Now, when I move a light, it’s because I really want this effect on the character, not because the material is not responding properly, not because what used to be a specular highlight that was working well in one environment doesn't work well in this new lighting environment. Now it's going to work in any environment. It's going to react naturally. There's this notion now of softness. Softness of the highlights, softness of the shadows. All this is controlled by the size of the light, by the emission of the light. You can put barn doors, you can put all those extra physical properties on the light to shape the behavior. So it's another richness and language and tool box for the users.
DS: Visual effects primarily involve photo-realistic visual productions, much different from feature film animation production. How different is working on animated features at Pixar from working on live action – visual effects driven features at ILM?
CH: Off the bat, I don't find it that different to be frank with you. I think even in live action and visual effects, the goal is to tell a story. It's not necessary to replicate reality, so the lights that you see on the set are not real lights either. They're just put there so that the characters, the actors will look good. So it's kind of the same to me. You need to focus the attention of the audience somewhere. An artistically driven approach to lighting is very strong at Pixar because we are a story driven company. Part of what can enhance a story in a shot in particular is the lighting, as well as the cinematography, the placement of the camera.
What I would say is a little bit different on the other hand is that in visual effects we're used to trying to capture data from what's there on the set. As a starting point, for instance, we would capture a 360 degree high dynamic range image, sort of a dome, to give us an idea of what the lights were that the DP had placed on the set to start with. We would cheat from there most of the time as well. But it gave us a really good starting point. We took that approach as well on Monsters, on The Blue Umbrella and on films that are that coming up next. But, we give them a special twist at Pixar where we can paint on this environment in real time and see the effect in the character. So even though we went more in a photographic way, we were still using a kind of painting approach in those tools, if that makes sense, so the artist could express really complex behavior by painting on this dome, this texture map and seeing the result on the character. That's one approach we took.
We could also start from acquired images. A lot of the turntables, a lot of the look development, we did them under IBL, high dynamic range images that I shot upstream so we could canonize the materials across the different assets. That's a very visual effects approach to a show. More and more you've seen visual effects studios doing animation lately, like Weta with Tintin and ILM with Rango. I'm not saying they're merging, but the approaches are becoming roughly the same. I mean granted Pixar has a long history of storytelling which obviously is very different than any other studio. But in terms of techniques, in terms of approaches to lighting, we are sort of moving towards the same direction right now. I hope that all these techniques are freeing the artists in the end because as I said they give them something really good, really fast. And so at that stage, they can move to being artistic, take liberties with those lights and express their shots, make them even better as opposed to spending time debugging something.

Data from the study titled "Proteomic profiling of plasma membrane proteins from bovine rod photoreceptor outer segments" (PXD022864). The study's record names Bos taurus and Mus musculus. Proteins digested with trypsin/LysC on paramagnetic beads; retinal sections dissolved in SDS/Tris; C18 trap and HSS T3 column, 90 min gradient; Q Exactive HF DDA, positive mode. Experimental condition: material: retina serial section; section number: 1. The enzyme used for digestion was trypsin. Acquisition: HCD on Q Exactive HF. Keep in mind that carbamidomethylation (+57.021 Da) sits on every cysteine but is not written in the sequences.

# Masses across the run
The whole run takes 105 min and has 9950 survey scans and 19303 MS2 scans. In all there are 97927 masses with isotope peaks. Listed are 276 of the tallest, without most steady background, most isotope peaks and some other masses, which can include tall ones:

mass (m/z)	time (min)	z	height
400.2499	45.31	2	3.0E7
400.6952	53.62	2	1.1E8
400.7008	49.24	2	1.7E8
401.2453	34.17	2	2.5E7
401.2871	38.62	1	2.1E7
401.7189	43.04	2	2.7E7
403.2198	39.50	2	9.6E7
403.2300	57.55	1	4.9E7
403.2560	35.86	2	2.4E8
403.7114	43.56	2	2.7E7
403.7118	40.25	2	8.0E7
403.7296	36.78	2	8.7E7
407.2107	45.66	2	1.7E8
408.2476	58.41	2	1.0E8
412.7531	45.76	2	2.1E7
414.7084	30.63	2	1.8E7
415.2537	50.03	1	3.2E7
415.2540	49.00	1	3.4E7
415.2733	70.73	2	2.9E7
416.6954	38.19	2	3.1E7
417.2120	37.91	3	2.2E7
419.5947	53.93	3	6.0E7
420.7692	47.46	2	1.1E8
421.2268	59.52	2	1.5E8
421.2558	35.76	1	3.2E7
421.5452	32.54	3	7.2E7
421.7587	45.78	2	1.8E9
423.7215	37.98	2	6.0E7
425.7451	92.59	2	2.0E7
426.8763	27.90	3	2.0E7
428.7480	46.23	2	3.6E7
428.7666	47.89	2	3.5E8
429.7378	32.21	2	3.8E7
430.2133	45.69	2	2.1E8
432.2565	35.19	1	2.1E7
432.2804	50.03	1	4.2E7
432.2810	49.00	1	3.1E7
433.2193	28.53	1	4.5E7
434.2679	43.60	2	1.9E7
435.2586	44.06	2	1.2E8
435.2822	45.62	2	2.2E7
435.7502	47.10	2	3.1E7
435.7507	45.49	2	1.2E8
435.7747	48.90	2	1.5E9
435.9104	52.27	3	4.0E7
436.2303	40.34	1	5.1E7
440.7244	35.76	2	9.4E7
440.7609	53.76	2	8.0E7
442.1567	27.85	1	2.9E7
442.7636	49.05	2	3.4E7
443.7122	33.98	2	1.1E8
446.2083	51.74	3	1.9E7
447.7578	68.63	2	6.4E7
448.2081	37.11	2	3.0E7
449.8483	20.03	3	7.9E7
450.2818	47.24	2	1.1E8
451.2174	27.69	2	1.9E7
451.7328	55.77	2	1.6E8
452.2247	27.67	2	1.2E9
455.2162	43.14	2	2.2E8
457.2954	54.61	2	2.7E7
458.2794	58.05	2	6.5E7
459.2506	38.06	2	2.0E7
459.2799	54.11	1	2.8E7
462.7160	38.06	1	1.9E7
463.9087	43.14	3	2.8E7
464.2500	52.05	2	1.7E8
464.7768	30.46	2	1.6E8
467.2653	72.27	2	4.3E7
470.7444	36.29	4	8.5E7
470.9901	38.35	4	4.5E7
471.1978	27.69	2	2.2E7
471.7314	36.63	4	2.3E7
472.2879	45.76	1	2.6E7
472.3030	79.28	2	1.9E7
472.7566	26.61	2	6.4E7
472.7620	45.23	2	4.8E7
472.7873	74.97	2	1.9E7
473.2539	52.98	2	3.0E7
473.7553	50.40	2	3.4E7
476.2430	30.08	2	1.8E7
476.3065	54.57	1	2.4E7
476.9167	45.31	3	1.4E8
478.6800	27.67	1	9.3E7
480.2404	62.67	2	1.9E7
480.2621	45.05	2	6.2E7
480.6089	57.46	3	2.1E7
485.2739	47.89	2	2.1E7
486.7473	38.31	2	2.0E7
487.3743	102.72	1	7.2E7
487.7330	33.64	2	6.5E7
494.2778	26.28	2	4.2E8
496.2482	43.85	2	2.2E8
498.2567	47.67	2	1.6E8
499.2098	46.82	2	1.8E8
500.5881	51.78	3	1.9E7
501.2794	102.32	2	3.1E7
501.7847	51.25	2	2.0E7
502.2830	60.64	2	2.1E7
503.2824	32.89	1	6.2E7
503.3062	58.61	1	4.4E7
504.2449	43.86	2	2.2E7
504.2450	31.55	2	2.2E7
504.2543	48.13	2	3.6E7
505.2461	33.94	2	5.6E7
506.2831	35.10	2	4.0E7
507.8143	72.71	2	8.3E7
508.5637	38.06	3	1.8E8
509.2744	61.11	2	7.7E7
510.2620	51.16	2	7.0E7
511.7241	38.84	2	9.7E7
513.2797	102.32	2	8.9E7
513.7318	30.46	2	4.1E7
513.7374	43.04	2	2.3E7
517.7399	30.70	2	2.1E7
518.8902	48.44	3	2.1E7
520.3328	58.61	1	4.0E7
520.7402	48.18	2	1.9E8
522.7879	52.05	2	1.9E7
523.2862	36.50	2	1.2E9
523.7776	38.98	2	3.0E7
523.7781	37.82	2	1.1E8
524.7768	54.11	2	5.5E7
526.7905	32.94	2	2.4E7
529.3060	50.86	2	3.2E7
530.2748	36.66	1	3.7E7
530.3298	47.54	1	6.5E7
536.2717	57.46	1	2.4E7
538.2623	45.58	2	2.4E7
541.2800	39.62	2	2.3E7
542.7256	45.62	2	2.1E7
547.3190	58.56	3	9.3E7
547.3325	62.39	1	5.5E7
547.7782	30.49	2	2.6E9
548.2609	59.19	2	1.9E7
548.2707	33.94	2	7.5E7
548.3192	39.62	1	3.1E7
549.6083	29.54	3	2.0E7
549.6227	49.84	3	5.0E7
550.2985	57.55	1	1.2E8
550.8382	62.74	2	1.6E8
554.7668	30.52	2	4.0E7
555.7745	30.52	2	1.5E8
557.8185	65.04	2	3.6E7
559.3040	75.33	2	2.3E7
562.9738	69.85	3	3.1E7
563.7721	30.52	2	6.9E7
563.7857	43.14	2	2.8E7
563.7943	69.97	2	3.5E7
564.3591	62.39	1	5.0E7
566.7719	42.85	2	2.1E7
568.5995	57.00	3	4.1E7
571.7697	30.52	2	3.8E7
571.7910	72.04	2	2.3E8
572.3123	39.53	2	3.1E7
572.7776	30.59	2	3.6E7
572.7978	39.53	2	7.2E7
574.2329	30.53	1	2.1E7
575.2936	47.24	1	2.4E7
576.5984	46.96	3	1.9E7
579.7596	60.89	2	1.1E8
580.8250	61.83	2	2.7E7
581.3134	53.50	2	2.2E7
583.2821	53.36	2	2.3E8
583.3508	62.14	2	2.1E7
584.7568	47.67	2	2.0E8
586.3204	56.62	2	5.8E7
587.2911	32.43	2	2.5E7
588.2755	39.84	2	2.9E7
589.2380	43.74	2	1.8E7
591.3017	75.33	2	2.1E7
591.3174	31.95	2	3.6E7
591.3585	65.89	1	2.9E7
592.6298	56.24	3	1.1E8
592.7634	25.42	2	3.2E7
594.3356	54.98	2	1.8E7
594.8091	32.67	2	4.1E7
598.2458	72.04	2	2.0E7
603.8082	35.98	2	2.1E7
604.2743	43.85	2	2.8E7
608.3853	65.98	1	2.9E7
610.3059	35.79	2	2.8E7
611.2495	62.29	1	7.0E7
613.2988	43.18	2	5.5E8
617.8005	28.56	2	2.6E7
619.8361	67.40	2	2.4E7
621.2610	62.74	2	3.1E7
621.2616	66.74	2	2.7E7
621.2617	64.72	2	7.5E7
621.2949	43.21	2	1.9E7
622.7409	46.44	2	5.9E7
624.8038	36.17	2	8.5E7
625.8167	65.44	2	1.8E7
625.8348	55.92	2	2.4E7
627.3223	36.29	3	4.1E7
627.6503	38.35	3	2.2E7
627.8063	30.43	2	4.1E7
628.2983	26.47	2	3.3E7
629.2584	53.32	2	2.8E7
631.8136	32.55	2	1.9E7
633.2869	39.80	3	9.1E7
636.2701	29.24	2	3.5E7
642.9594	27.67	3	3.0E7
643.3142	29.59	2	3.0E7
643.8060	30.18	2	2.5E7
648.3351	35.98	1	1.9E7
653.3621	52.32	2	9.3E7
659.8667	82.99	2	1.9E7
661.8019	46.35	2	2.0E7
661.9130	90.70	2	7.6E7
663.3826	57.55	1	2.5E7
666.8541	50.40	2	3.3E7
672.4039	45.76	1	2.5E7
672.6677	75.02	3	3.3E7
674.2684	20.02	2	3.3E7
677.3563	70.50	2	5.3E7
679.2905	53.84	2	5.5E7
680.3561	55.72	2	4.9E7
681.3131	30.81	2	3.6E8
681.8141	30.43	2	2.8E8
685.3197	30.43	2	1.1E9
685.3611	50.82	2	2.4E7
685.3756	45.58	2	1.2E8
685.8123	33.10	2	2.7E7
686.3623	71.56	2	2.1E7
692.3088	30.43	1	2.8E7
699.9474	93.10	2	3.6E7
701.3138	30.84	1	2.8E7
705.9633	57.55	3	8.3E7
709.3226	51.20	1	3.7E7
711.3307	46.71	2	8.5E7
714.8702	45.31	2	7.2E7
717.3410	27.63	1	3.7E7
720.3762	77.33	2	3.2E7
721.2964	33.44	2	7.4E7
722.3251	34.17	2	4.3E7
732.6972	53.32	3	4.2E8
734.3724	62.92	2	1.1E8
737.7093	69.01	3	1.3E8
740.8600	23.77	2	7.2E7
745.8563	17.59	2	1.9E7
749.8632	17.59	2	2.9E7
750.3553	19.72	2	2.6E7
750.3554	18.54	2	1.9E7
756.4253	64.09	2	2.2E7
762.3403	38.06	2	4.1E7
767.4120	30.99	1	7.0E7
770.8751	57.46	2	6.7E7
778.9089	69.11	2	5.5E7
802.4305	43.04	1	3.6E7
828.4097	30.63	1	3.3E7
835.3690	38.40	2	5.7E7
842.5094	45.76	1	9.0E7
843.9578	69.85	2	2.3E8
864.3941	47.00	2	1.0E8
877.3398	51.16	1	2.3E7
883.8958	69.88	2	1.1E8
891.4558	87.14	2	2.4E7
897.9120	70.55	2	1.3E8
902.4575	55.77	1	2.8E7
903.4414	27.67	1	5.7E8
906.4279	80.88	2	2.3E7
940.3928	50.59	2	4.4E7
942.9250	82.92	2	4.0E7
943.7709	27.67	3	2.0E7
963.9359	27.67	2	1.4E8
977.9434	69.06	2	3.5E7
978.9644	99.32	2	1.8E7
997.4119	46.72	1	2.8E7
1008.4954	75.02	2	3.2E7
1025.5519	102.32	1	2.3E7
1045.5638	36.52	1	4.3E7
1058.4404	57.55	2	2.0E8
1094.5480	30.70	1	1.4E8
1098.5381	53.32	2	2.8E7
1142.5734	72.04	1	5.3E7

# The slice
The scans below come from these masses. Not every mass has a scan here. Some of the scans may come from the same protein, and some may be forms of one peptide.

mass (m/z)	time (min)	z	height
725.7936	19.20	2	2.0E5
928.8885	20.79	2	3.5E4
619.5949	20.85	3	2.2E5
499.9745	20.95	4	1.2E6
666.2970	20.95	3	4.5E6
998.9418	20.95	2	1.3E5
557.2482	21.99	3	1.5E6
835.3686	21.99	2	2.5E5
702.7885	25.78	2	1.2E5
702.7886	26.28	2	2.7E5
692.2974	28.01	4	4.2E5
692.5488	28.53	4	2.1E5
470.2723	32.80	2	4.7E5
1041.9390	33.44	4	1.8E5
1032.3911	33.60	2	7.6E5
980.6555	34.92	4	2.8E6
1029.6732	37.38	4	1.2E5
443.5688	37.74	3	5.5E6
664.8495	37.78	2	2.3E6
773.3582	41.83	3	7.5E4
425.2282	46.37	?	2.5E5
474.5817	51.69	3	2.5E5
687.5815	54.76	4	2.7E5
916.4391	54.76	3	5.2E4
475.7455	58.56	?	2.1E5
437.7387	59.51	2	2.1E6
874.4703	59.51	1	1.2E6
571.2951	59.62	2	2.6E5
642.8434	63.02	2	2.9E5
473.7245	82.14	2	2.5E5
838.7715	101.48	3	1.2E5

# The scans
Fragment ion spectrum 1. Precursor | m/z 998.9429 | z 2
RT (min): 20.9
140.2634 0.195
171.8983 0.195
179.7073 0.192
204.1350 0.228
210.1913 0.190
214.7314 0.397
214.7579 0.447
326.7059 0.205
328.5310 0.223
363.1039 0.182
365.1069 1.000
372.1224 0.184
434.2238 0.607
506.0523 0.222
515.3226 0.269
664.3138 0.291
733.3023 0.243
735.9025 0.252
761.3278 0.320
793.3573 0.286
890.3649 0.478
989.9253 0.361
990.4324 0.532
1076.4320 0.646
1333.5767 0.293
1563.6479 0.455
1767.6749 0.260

DS: What’s next for lighting technology development? What are the holy grails?
CH: Well, I think one of the big one that's coming up is trying to move towards real time. Not necessarily real time delivery of the final shots but interactivity for the tools so artists can really place light and see the effects of the lights directly. They can do animation with the light rigs without being slowed down by the tools. Luckily, we have lots of [powerful] hardware. There are GPUs and special CPUs that are really beefy now, so we can do a lot more than we used to be able to do 5 or 10 years ago. That’s one big thing. In terms of image richness and simulation of materials or lights, we can always do better. There are more light transports that we need to build into the system. But we need to model better, we need to texture map better as well. It's not just the light, it's not just the material. Everything has to work together. There is a design that needs to be there, there's an amount of detail that needs to be there. All that stuff has to sustain the story.
In the past, I worked a lot on Pirates of The Caribbean. For instance, at ILM, Davy Jones was a famous character that we did. The reason why Davy Jones worked in particular was that it was a whole design. There was this octopus thing. There was the voice of Bill Nighy and his performance behind it. There was all the detail we put in the model. Of course we had really complex light transport on the character as well subsurface scattering. We were rendering the eyes and everything, but the success of it was because we had all those elements together. I don't think I can tell you we need to do this new technique for lighting that's going to make the image so much better. We can't do that in isolation of not potentially re-addressing how we model or how we texture map, how we do all those other things at the same time. That's what fascinating about this field. It's a really a strong collaboration between all the different fields. Artists, engineers, modeling, animation, look development, storytelling and lighting have to work together. I think harnessing the power of the computer is one of the easiest things we can do. It's a hard problem but we can do it for sure. The rest is probably longer term.
Dan Sarto is editor-in-chief and publisher of Animation World Network.